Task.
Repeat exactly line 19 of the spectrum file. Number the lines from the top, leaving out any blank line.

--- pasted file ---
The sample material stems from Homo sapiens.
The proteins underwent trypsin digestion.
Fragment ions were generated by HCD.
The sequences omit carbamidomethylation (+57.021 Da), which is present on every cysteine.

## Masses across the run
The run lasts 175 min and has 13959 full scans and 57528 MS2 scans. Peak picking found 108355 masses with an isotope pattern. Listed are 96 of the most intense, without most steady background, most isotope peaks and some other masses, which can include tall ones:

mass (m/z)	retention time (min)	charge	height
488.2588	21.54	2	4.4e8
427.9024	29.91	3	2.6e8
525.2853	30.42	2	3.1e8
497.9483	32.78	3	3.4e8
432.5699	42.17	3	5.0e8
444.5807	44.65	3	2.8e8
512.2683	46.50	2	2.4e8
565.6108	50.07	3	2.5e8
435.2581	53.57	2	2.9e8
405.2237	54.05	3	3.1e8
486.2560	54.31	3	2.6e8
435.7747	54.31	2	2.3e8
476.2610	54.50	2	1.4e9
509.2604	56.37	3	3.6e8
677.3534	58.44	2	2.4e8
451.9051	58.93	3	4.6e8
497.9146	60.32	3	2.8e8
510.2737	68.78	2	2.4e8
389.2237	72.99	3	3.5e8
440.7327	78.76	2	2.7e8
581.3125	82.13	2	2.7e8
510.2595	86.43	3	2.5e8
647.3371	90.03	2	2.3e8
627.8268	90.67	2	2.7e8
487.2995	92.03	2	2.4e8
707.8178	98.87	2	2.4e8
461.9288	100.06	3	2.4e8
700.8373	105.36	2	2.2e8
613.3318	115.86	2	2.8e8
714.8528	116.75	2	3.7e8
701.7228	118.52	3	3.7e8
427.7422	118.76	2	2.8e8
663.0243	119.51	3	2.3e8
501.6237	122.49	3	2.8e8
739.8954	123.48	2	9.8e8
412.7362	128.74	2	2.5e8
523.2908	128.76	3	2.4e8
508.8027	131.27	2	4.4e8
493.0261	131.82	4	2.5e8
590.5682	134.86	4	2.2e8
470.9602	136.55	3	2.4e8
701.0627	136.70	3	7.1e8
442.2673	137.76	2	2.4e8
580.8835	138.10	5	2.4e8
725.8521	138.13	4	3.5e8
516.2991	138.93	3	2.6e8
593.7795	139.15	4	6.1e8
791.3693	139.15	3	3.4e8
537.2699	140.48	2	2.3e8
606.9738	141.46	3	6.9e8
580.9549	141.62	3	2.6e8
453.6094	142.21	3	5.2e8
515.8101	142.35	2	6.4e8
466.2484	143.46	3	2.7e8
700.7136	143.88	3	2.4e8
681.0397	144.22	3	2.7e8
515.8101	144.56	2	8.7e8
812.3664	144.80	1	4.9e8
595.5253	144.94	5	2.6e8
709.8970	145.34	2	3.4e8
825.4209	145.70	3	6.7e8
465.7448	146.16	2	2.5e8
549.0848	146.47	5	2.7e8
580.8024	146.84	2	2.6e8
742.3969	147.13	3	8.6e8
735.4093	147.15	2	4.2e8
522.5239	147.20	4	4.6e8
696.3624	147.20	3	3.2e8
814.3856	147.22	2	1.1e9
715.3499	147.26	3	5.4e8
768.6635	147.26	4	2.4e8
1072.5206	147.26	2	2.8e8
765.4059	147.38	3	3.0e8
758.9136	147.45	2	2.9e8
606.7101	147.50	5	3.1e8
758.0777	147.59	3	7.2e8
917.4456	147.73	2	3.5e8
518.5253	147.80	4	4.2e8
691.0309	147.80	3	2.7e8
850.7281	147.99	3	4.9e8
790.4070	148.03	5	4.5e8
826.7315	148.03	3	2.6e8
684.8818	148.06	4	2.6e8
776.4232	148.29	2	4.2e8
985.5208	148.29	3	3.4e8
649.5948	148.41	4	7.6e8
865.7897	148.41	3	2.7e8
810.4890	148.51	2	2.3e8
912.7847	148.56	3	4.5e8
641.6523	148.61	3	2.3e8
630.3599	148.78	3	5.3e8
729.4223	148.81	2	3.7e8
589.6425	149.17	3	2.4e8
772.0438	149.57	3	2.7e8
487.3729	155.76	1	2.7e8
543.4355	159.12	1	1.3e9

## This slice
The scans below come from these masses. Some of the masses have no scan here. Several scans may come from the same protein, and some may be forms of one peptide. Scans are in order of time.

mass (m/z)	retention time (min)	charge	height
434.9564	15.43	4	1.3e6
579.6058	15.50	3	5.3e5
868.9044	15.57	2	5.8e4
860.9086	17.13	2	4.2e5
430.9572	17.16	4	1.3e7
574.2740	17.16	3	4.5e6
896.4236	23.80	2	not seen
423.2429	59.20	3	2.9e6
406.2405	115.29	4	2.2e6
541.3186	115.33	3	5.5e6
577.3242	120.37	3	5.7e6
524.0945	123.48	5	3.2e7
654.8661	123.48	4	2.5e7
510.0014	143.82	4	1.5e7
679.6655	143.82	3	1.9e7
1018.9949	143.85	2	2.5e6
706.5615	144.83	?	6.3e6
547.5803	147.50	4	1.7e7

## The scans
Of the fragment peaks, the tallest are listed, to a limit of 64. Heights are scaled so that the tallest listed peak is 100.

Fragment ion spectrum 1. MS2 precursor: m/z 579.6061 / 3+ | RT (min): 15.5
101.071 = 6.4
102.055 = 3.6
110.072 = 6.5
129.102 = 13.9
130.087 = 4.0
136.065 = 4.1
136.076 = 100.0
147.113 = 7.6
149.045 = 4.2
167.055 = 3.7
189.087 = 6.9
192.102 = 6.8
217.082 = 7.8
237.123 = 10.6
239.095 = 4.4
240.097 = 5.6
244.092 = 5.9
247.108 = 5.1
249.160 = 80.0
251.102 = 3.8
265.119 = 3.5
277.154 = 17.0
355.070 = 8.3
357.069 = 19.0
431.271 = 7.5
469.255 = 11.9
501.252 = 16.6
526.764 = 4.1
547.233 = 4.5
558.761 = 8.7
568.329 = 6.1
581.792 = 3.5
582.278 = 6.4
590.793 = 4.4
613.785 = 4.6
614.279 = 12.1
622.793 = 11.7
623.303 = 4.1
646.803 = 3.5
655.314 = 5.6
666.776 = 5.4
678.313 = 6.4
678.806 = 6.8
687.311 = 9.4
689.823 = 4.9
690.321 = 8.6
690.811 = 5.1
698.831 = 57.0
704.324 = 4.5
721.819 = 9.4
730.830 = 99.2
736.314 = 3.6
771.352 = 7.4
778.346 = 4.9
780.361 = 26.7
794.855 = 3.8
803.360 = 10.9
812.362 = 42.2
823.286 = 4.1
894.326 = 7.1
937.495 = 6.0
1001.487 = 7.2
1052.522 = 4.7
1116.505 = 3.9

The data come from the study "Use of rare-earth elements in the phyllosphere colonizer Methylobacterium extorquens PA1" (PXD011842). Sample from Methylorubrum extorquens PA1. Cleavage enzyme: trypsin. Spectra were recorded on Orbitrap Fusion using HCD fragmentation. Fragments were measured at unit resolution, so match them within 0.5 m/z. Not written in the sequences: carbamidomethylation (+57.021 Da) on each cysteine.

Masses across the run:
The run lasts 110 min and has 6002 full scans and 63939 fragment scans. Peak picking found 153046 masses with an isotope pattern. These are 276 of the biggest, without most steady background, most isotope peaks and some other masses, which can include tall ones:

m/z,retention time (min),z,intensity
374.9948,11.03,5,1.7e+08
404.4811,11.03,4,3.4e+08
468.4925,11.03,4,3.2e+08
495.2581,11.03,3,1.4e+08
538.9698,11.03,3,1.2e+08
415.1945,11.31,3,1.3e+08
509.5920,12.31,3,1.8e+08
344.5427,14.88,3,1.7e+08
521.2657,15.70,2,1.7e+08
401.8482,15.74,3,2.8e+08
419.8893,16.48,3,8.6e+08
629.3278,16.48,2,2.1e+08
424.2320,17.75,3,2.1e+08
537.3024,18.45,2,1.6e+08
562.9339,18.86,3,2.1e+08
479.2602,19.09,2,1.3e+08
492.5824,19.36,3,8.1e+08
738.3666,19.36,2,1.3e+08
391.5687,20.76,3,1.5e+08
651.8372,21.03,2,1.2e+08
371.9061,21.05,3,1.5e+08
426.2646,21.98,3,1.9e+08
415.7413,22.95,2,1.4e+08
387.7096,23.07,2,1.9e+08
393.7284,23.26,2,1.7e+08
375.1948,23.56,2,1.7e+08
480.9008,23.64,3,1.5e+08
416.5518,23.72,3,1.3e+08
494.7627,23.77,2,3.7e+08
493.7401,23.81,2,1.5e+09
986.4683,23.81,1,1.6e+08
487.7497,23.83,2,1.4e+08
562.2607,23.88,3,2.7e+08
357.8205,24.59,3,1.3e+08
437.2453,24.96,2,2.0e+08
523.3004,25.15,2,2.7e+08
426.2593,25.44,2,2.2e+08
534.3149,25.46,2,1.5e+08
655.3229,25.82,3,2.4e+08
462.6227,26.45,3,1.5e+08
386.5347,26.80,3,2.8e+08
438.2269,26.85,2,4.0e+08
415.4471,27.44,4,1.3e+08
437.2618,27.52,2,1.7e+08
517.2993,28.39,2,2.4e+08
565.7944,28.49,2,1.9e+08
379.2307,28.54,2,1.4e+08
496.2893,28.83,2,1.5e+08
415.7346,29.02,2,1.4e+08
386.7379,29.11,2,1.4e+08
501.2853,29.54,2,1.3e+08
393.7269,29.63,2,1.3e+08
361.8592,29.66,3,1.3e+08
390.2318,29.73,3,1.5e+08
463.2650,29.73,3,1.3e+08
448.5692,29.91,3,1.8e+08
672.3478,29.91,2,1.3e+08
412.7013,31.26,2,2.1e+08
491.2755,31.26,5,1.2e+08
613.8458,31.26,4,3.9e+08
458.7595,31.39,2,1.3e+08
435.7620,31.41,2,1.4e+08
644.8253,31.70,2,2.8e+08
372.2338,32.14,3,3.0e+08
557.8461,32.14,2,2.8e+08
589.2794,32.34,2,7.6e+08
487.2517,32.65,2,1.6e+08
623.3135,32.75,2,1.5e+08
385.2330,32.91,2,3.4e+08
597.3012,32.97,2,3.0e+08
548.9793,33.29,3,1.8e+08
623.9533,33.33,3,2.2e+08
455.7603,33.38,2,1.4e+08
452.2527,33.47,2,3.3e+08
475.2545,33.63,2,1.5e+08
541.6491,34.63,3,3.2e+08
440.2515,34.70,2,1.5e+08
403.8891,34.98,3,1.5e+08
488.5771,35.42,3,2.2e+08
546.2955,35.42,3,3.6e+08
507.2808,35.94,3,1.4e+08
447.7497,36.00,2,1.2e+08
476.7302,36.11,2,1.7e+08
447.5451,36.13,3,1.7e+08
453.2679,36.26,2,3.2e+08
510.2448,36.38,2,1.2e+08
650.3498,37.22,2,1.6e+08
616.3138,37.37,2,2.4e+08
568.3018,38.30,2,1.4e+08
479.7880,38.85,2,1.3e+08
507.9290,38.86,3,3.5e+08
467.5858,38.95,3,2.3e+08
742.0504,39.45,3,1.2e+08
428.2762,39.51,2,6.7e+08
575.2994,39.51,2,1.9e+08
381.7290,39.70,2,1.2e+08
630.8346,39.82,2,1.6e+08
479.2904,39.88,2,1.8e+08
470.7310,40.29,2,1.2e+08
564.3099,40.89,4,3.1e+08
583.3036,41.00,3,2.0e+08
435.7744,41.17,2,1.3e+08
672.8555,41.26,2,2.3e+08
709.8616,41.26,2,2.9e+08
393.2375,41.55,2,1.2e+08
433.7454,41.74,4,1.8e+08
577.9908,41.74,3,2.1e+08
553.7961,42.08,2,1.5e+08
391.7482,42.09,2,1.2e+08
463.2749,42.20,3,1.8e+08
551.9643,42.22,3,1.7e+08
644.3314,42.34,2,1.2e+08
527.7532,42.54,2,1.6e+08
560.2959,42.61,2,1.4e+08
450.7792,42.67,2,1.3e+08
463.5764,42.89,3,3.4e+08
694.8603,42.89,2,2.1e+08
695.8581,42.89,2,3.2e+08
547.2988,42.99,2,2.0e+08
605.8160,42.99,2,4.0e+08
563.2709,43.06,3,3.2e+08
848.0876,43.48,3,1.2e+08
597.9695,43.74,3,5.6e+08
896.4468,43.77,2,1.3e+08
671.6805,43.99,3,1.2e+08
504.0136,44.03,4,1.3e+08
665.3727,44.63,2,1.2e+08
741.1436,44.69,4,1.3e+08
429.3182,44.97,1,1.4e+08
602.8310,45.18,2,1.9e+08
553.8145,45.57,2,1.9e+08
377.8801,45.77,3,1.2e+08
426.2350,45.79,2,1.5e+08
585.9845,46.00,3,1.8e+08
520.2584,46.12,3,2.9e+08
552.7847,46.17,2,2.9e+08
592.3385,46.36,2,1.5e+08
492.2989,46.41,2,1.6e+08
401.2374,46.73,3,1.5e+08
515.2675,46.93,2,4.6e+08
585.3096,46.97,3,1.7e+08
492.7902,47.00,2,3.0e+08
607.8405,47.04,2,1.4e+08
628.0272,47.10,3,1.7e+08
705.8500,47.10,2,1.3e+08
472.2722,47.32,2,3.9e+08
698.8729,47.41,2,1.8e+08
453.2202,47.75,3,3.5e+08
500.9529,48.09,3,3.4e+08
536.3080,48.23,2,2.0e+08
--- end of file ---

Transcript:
435.7747	54.31	2	2.3e8